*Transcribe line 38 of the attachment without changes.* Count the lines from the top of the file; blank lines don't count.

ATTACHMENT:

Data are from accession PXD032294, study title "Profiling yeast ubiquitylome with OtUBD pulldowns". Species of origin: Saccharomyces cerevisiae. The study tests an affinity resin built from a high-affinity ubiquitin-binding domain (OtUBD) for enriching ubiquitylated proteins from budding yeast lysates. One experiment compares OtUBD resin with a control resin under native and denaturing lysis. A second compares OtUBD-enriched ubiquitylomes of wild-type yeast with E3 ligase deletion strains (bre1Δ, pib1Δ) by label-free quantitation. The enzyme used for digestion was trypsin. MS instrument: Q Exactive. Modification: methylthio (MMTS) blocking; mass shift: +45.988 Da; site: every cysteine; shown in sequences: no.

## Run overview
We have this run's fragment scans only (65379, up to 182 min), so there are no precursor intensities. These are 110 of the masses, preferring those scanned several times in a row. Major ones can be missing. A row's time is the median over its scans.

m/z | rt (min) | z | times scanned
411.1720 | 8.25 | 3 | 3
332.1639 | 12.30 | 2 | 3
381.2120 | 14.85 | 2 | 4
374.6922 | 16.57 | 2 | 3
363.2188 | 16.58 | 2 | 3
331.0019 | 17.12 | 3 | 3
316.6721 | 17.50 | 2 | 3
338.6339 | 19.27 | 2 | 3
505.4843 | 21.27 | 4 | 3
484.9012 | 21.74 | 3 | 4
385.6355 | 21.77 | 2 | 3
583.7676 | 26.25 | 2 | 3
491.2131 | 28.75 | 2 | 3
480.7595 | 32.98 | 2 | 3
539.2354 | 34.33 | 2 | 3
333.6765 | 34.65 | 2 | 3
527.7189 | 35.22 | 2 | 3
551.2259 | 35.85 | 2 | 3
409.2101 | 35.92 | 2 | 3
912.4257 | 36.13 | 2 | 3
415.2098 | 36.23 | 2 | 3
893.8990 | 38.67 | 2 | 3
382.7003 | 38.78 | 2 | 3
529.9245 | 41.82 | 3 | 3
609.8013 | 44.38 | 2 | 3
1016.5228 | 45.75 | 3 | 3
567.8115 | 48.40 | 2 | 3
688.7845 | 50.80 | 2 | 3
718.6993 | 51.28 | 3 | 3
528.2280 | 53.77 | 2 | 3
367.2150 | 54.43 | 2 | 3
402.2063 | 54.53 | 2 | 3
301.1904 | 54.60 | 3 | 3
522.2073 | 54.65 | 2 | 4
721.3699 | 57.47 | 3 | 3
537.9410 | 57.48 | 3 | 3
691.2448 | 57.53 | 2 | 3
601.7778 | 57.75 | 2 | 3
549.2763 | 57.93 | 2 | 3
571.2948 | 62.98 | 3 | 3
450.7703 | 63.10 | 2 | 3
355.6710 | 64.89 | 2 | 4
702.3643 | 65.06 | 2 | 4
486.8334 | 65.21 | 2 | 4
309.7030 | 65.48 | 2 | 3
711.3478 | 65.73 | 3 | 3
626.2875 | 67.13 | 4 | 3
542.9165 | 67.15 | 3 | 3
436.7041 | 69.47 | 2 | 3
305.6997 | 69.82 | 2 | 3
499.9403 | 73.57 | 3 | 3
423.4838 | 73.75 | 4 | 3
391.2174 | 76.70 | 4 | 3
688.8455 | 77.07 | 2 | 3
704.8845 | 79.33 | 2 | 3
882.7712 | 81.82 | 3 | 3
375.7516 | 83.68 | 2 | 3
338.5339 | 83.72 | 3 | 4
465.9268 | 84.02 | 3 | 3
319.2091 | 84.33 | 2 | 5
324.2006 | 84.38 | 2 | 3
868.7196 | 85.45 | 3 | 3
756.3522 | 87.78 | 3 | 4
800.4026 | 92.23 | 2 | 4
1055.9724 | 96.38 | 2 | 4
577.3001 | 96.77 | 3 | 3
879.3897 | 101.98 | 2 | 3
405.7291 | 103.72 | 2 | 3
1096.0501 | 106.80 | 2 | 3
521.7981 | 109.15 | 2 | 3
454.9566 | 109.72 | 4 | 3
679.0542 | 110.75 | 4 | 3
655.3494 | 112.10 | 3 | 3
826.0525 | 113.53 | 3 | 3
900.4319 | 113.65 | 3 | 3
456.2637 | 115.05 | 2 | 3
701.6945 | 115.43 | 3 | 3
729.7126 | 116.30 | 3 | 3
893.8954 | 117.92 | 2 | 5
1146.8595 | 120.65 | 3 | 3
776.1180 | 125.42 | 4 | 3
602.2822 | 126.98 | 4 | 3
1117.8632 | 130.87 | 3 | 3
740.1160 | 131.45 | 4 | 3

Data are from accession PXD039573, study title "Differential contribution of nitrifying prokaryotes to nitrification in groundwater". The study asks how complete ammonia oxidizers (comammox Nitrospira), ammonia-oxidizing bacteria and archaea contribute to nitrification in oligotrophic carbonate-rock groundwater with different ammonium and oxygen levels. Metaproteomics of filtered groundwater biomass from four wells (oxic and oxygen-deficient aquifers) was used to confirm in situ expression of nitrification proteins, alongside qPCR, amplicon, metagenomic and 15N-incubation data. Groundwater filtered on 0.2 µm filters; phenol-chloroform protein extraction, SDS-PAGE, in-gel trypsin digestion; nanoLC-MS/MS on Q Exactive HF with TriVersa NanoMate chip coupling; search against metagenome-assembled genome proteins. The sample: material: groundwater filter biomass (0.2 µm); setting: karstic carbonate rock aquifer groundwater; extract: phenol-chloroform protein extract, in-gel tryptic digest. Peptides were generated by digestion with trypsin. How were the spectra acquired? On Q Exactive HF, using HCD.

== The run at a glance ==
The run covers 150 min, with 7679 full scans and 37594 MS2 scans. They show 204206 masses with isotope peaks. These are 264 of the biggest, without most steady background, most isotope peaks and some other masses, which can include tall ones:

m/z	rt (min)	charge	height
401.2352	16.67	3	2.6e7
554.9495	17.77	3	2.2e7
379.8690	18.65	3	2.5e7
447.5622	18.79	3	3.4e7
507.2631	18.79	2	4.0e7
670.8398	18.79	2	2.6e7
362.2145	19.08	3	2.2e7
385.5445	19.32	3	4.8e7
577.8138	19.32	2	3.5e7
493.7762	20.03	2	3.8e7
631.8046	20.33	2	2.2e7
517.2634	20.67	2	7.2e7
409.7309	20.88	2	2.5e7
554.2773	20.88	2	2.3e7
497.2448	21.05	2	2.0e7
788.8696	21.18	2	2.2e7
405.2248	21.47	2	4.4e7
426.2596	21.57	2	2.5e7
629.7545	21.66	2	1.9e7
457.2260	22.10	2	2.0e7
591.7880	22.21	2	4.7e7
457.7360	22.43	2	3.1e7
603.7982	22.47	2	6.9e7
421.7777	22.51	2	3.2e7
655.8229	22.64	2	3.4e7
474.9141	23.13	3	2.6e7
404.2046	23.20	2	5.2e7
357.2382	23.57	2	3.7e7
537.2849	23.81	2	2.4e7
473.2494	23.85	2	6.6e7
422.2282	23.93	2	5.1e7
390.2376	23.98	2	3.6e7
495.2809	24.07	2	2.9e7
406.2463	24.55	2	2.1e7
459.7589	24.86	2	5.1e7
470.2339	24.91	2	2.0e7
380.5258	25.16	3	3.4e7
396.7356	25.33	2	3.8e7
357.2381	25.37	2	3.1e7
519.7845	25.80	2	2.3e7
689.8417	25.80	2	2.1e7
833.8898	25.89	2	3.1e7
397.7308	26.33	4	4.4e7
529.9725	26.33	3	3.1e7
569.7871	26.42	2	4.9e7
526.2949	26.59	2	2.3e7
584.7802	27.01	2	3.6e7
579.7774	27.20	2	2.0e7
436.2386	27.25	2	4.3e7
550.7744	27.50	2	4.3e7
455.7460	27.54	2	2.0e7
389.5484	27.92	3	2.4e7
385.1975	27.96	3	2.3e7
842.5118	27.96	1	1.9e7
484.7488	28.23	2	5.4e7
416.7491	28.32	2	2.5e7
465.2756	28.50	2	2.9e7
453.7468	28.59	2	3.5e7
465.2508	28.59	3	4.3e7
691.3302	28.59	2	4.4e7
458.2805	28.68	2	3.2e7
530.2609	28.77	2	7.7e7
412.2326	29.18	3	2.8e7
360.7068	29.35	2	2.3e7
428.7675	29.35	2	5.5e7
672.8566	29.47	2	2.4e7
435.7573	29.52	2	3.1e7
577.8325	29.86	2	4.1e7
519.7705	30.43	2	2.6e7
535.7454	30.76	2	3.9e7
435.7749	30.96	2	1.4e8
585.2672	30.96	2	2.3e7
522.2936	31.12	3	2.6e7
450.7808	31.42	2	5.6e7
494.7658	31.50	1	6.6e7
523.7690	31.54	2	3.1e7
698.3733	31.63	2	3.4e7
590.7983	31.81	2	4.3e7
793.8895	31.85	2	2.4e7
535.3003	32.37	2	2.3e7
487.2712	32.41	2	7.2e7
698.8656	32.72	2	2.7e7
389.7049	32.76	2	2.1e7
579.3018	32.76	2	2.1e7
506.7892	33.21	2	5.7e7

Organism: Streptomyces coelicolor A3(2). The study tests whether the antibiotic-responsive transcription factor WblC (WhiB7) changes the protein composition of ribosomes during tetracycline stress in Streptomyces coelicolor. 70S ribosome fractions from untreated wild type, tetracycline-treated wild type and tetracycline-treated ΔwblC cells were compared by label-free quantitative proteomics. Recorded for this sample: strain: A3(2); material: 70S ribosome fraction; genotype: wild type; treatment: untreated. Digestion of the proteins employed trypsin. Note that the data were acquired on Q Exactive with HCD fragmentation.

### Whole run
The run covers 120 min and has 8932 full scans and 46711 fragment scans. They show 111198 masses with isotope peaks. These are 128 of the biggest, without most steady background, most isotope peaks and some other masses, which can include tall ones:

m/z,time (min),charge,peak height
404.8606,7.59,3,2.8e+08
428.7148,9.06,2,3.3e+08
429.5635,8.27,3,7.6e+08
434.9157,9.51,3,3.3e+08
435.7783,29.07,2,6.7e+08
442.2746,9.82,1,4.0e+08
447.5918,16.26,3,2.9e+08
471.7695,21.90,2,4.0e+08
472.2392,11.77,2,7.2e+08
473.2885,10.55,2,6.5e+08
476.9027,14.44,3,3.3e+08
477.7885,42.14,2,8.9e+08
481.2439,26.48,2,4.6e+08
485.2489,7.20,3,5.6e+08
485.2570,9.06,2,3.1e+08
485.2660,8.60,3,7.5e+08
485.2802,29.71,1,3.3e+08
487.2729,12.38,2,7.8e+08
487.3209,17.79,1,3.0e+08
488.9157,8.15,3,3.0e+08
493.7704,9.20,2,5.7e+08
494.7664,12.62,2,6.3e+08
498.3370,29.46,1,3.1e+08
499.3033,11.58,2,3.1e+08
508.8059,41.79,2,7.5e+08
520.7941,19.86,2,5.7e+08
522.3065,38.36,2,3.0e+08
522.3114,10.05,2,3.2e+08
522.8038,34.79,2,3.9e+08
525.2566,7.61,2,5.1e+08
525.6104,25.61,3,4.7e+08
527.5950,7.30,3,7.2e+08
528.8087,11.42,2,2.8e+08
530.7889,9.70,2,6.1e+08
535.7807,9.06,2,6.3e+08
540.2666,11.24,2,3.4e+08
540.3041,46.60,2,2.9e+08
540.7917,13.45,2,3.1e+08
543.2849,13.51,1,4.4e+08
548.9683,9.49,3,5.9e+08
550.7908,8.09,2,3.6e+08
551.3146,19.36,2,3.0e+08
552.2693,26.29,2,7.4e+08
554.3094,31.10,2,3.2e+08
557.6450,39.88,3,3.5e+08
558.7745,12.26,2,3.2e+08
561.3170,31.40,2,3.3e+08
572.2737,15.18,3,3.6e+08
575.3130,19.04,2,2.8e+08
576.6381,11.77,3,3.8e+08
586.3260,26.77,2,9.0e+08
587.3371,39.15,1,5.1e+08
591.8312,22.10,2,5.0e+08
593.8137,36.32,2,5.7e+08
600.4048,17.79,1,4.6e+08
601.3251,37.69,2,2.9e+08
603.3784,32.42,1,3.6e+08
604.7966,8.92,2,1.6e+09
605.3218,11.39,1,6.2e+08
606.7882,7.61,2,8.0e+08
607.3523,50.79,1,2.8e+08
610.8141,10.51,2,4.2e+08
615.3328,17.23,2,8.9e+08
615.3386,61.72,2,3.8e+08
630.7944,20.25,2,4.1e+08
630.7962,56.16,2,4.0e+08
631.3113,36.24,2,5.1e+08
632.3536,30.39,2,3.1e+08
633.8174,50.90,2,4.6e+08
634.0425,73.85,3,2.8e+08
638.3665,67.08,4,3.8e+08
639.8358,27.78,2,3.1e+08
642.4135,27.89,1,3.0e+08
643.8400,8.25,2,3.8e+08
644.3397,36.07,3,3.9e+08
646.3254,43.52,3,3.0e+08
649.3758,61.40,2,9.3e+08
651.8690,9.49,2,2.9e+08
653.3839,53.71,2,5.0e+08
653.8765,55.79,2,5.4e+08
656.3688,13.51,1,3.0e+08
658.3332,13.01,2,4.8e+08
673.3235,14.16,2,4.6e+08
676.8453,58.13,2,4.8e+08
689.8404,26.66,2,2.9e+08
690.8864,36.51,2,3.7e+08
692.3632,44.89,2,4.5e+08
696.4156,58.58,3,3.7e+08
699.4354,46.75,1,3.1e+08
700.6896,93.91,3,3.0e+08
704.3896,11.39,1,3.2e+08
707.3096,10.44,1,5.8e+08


522.2073 | 54.65 | 2 | 4